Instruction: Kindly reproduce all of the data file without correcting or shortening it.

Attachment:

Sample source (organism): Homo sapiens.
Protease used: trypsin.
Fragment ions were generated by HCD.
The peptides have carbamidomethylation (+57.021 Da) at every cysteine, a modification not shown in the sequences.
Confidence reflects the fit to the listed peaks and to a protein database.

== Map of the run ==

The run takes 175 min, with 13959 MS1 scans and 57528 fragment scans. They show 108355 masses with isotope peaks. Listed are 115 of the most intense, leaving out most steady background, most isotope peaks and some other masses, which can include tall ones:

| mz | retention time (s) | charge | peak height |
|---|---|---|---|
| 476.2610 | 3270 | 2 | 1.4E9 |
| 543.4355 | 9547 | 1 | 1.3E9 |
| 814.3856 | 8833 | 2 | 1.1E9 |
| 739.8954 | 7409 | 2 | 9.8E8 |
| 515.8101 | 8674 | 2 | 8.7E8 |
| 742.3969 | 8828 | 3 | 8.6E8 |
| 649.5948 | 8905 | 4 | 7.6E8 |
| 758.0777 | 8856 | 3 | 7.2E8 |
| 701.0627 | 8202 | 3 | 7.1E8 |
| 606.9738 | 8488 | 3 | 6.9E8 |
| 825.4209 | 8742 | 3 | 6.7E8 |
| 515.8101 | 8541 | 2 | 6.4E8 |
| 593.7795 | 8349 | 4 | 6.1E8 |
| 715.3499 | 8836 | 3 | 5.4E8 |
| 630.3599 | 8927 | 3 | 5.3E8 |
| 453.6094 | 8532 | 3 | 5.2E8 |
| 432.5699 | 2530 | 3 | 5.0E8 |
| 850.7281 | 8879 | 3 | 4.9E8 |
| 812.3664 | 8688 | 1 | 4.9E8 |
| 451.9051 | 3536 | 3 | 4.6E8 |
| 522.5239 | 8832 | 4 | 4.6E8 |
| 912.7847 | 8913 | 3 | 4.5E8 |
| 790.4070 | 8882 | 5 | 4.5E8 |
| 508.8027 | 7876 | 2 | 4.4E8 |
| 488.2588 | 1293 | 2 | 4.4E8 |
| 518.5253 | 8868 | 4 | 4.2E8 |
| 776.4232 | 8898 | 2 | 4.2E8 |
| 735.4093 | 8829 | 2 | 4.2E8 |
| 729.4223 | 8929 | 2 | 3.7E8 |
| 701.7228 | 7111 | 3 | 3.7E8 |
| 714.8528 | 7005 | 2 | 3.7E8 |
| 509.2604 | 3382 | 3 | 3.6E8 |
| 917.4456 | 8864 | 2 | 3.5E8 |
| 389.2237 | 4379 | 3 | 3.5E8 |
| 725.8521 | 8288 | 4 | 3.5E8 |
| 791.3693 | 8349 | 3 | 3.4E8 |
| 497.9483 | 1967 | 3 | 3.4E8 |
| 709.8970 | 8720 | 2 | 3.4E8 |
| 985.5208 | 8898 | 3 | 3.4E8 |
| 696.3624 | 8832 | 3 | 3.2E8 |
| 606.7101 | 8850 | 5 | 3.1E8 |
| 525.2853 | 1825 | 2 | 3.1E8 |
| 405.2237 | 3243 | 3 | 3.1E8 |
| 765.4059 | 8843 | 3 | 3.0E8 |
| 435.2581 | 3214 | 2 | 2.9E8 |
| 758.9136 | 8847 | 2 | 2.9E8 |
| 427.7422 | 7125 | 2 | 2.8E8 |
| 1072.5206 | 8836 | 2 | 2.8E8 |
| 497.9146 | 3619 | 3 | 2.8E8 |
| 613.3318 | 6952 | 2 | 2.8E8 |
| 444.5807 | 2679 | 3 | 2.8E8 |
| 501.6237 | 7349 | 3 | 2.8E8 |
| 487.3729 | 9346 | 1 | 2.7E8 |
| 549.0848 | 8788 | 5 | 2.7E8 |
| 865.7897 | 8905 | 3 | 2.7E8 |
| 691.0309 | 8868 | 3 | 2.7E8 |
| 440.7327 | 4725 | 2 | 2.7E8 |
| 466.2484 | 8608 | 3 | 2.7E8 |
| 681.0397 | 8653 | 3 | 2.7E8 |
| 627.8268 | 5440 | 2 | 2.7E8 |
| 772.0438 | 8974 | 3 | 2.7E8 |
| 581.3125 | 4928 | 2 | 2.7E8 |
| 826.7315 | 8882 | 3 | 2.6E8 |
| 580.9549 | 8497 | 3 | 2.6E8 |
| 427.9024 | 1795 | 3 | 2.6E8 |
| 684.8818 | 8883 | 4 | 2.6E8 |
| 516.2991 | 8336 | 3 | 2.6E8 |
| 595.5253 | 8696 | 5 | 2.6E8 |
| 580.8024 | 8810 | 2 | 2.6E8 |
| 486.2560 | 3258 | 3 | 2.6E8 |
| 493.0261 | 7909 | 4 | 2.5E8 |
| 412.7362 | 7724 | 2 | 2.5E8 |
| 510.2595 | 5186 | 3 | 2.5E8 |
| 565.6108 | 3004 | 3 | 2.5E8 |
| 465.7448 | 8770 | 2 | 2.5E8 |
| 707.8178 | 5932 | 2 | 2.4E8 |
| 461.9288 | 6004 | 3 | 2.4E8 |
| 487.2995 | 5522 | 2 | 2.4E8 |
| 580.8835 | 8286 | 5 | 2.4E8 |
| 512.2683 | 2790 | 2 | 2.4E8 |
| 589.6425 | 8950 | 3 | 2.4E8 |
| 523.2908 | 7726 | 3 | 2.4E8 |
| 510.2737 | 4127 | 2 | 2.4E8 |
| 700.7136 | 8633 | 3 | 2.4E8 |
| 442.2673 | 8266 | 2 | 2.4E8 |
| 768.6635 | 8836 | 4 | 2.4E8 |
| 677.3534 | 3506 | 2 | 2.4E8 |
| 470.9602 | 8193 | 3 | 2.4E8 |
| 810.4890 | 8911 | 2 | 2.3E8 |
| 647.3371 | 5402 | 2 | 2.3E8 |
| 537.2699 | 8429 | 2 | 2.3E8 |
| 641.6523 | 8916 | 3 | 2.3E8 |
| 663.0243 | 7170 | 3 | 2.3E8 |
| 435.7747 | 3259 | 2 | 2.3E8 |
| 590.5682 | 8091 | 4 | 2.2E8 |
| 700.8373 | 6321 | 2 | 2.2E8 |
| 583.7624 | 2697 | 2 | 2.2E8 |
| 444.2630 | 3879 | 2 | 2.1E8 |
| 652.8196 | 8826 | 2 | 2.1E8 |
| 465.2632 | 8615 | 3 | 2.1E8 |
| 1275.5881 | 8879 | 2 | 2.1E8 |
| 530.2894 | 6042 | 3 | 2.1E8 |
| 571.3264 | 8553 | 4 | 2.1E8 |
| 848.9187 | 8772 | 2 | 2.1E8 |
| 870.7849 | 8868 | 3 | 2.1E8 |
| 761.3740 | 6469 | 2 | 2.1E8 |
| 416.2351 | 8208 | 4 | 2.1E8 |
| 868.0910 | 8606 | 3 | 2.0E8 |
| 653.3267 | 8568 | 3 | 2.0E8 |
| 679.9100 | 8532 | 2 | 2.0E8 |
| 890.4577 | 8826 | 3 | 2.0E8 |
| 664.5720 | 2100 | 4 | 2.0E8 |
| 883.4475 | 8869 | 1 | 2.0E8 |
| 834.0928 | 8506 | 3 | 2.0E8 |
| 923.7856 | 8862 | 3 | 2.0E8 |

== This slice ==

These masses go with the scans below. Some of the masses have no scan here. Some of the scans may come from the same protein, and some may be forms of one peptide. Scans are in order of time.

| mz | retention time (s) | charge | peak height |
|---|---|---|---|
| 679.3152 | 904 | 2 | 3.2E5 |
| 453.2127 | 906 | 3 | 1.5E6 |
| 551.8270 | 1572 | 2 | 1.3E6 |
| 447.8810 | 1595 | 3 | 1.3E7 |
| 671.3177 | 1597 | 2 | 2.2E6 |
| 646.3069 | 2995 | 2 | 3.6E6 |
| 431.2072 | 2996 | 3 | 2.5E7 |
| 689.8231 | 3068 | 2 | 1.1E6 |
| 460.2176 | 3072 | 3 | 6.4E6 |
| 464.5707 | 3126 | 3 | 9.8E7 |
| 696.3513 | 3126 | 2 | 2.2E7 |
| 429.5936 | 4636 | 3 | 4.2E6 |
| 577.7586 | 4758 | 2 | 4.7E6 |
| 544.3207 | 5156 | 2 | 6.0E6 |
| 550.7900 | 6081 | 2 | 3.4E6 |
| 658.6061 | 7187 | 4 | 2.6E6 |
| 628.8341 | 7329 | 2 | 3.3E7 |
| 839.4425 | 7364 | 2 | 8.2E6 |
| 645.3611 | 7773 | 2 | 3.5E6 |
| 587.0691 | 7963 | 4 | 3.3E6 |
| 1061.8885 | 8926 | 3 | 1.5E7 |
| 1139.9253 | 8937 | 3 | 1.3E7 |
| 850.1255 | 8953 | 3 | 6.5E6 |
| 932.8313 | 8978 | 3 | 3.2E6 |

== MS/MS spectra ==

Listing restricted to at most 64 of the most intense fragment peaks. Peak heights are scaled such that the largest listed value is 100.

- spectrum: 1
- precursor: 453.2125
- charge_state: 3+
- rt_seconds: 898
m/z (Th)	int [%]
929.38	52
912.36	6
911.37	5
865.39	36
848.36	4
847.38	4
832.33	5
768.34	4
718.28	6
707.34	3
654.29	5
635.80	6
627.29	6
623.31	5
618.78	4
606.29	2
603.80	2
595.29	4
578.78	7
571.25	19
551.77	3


Sample source (organism): Homo sapiens.
Protease used: trypsin.
Fragment ions were generated by HCD.
The peptides have carbamidomethylation (+57.021 Da) at every cysteine, a modification not shown in the sequences.
Confidence reflects the fit to the listed peaks and to a protein database.

== Map of the run ==

The run takes 175 min, with 13959 MS1 scans and 57528 fragment scans. They show 108355 masses with isotope peaks. Listed are 115 of the most intense, leaving out most steady background, most isotope peaks and some other masses, which can include tall ones:

| mz | retention time (s) | charge | peak height |
|---|---|---|---|
| 476.2610 | 3270 | 2 | 1.4E9 |
| 543.4355 | 9547 | 1 | 1.3E9 |
| 814.3856 | 8833 | 2 | 1.1E9 |
| 739.8954 | 7409 | 2 | 9.8E8 |
| 515.8101 | 8674 | 2 | 8.7E8 |
| 742.3969 | 8828 | 3 | 8.6E8 |
| 649.5948 | 8905 | 4 | 7.6E8 |
| 758.0777 | 8856 | 3 | 7.2E8 |
| 701.0627 | 8202 | 3 | 7.1E8 |
| 606.9738 | 8488 | 3 | 6.9E8 |
| 825.4209 | 8742 | 3 | 6.7E8 |
| 515.8101 | 8541 | 2 | 6.4E8 |
| 593.7795 | 8349 | 4 | 6.1E8 |
| 715.3499 | 8836 | 3 | 5.4E8 |
| 630.3599 | 8927 | 3 | 5.3E8 |
| 453.6094 | 8532 | 3 | 5.2E8 |
| 432.5699 | 2530 | 3 | 5.0E8 |
| 850.7281 | 8879 | 3 | 4.9E8 |
| 812.3664 | 8688 | 1 | 4.9E8 |
| 451.9051 | 3536 | 3 | 4.6E8 |
| 522.5239 | 8832 | 4 | 4.6E8 |
| 912.7847 | 8913 | 3 | 4.5E8 |
| 790.4070 | 8882 | 5 | 4.5E8 |
| 508.8027 | 7876 | 2 | 4.4E8 |
| 488.2588 | 1293 | 2 | 4.4E8 |
| 518.5253 | 8868 | 4 | 4.2E8 |
| 776.4232 | 8898 | 2 | 4.2E8 |
| 735.4093 | 8829 | 2 | 4.2E8 |
| 729.4223 | 8929 | 2 | 3.7E8 |
| 701.7228 | 7111 | 3 | 3.7E8 |
| 714.8528 | 7005 | 2 | 3.7E8 |
| 509.2604 | 3382 | 3 | 3.6E8 |
| 917.4456 | 8864 | 2 | 3.5E8 |
| 389.2237 | 4379 | 3 | 3.5E8 |
| 725.8521 | 8288 | 4 | 3.5E8 |
| 791.3693 | 8349 | 3 | 3.4E8 |
| 497.9483 | 1967 | 3 | 3.4E8 |
| 709.8970 | 8720 | 2 | 3.4E8 |
| 985.5208 | 8898 | 3 | 3.4E8 |
| 696.3624 | 8832 | 3 | 3.2E8 |
| 606.7101 | 8850 | 5 | 3.1E8 |
| 525.2853 | 1825 | 2 | 3.1E8 |
| 405.2237 | 3243 | 3 | 3.1E8 |
| 765.4059 | 8843 | 3 | 3.0E8 |
| 435.2581 | 3214 | 2 | 2.9E8 |
| 758.9136 | 8847 | 2 | 2.9E8 |
| 427.7422 | 7125 | 2 | 2.8E8 |
| 1072.5206 | 8836 | 2 | 2.8E8 |
| 497.9146 | 3619 | 3 | 2.8E8 |
| 613.3318 | 6952 | 2 | 2.8E8 |
| 444.5807 | 2679 | 3 | 2.8E8 |
| 501.6237 | 7349 | 3 | 2.8E8 |
| 487.3729 | 9346 | 1 | 2.7E8 |
| 549.0848 | 8788 | 5 | 2.7E8 |
| 865.7897 | 8905 | 3 | 2.7E8 |
| 691.0309 | 8868 | 3 | 2.7E8 |
| 440.7327 | 4725 | 2 | 2.7E8 |
| 466.2484 | 8608 | 3 | 2.7E8 |
| 681.0397 | 8653 | 3 | 2.7E8 |
| 627.8268 | 5440 | 2 | 2.7E8 |
| 772.0438 | 8974 | 3 | 2.7E8 |
| 581.3125 | 4928 | 2 | 2.7E8 |
| 826.7315 | 8882 | 3 | 2.6E8 |
| 580.9549 | 8497 | 3 | 2.6E8 |
| 427.9024 | 1795 | 3 | 2.6E8 |
| 684.8818 | 8883 | 4 | 2.6E8 |
| 516.2991 | 8336 | 3 | 2.6E8 |
| 595.5253 | 8696 | 5 | 2.6E8 |
| 580.8024 | 8810 | 2 | 2.6E8 |
| 486.2560 | 3258 | 3 | 2.6E8 |
| 493.0261 | 7909 | 4 | 2.5E8 |
| 412.7362 | 7724 | 2 | 2.5E8 |
| 510.2595 | 5186 | 3 | 2.5E8 |
| 565.6108 | 3004 | 3 | 2.5E8 |
| 465.7448 | 8770 | 2 | 2.5E8 |
| 707.8178 | 5932 | 2 | 2.4E8 |
| 461.9288 | 6004 | 3 | 2.4E8 |
| 487.2995 | 5522 | 2 | 2.4E8 |
| 580.8835 | 8286 | 5 | 2.4E8 |
| 512.2683 | 2790 | 2 | 2.4E8 |
| 589.6425 | 8950 | 3 | 2.4E8 |
| 523.2908 | 7726 | 3 | 2.4E8 |
| 510.2737 | 4127 | 2 | 2.4E8 |
| 700.7136 | 8633 | 3 | 2.4E8 |
| 442.2673 | 8266 | 2 | 2.4E8 |
| 768.6635 | 8836 | 4 | 2.4E8 |
| 677.3534 | 3506 | 2 | 2.4E8 |
| 470.9602 | 8193 | 3 | 2.4E8 |
| 810.4890 | 8911 | 2 | 2.3E8 |
| 647.3371 | 5402 | 2 | 2.3E8 |
| 537.2699 | 8429 | 2 | 2.3E8 |
| 641.6523 | 8916 | 3 | 2.3E8 |
| 663.0243 | 7170 | 3 | 2.3E8 |
| 435.7747 | 3259 | 2 | 2.3E8 |
| 590.5682 | 8091 | 4 | 2.2E8 |
| 700.8373 | 6321 | 2 | 2.2E8 |
| 583.7624 | 2697 | 2 | 2.2E8 |
| 444.2630 | 3879 | 2 | 2.1E8 |
| 652.8196 | 8826 | 2 | 2.1E8 |
| 465.2632 | 8615 | 3 | 2.1E8 |
| 1275.5881 | 8879 | 2 | 2.1E8 |
| 530.2894 | 6042 | 3 | 2.1E8 |
| 571.3264 | 8553 | 4 | 2.1E8 |
| 848.9187 | 8772 | 2 | 2.1E8 |
| 870.7849 | 8868 | 3 | 2.1E8 |
| 761.3740 | 6469 | 2 | 2.1E8 |
| 416.2351 | 8208 | 4 | 2.1E8 |
| 868.0910 | 8606 | 3 | 2.0E8 |
| 653.3267 | 8568 | 3 | 2.0E8 |
| 679.9100 | 8532 | 2 | 2.0E8 |
| 890.4577 | 8826 | 3 | 2.0E8 |
| 664.5720 | 2100 | 4 | 2.0E8 |
| 883.4475 | 8869 | 1 | 2.0E8 |
| 834.0928 | 8506 | 3 | 2.0E8 |
| 923.7856 | 8862 | 3 | 2.0E8 |

== This slice ==

These masses go with the scans below. Some of the masses have no scan here. Some of the scans may come from the same protein, and some may be forms of one peptide. Scans are in order of time.

| mz | retention time (s) | charge | peak height |
|---|---|---|---|
| 679.3152 | 904 | 2 | 3.2E5 |
| 453.2127 | 906 | 3 | 1.5E6 |
| 551.8270 | 1572 | 2 | 1.3E6 |
| 447.8810 | 1595 | 3 | 1.3E7 |
| 671.3177 | 1597 | 2 | 2.2E6 |
| 646.3069 | 2995 | 2 | 3.6E6 |
| 431.2072 | 2996 | 3 | 2.5E7 |
| 689.8231 | 3068 | 2 | 1.1E6 |
| 460.2176 | 3072 | 3 | 6.4E6 |
| 464.5707 | 3126 | 3 | 9.8E7 |
| 696.3513 | 3126 | 2 | 2.2E7 |
| 429.5936 | 4636 | 3 | 4.2E6 |
| 577.7586 | 4758 | 2 | 4.7E6 |
| 544.3207 | 5156 | 2 | 6.0E6 |
| 550.7900 | 6081 | 2 | 3.4E6 |
| 658.6061 | 7187 | 4 | 2.6E6 |
| 628.8341 | 7329 | 2 | 3.3E7 |
| 839.4425 | 7364 | 2 | 8.2E6 |
| 645.3611 | 7773 | 2 | 3.5E6 |
| 587.0691 | 7963 | 4 | 3.3E6 |
| 1061.8885 | 8926 | 3 | 1.5E7 |
| 1139.9253 | 8937 | 3 | 1.3E7 |
| 850.1255 | 8953 | 3 | 6.5E6 |
| 932.8313 | 8978 | 3 | 3.2E6 |

== MS/MS spectra ==

Listing restricted to at most 64 of the most intense fragment peaks. Peak heights are scaled such that the largest listed value is 100.

- spectrum: 1
- precursor: 453.2125
- charge_state: 3+
- rt_seconds: 898
m/z (Th)	int [%]
929.38	52
912.36	6
911.37	5
865.39	36
848.36	4
847.38	4
832.33	5
768.34	4
718.28	6
707.34	3
654.29	5
635.80	6
627.29	6
623.31	5
618.78	4
606.29	2
603.80	2
595.29	4
578.78	7
571.25	19
551.77	3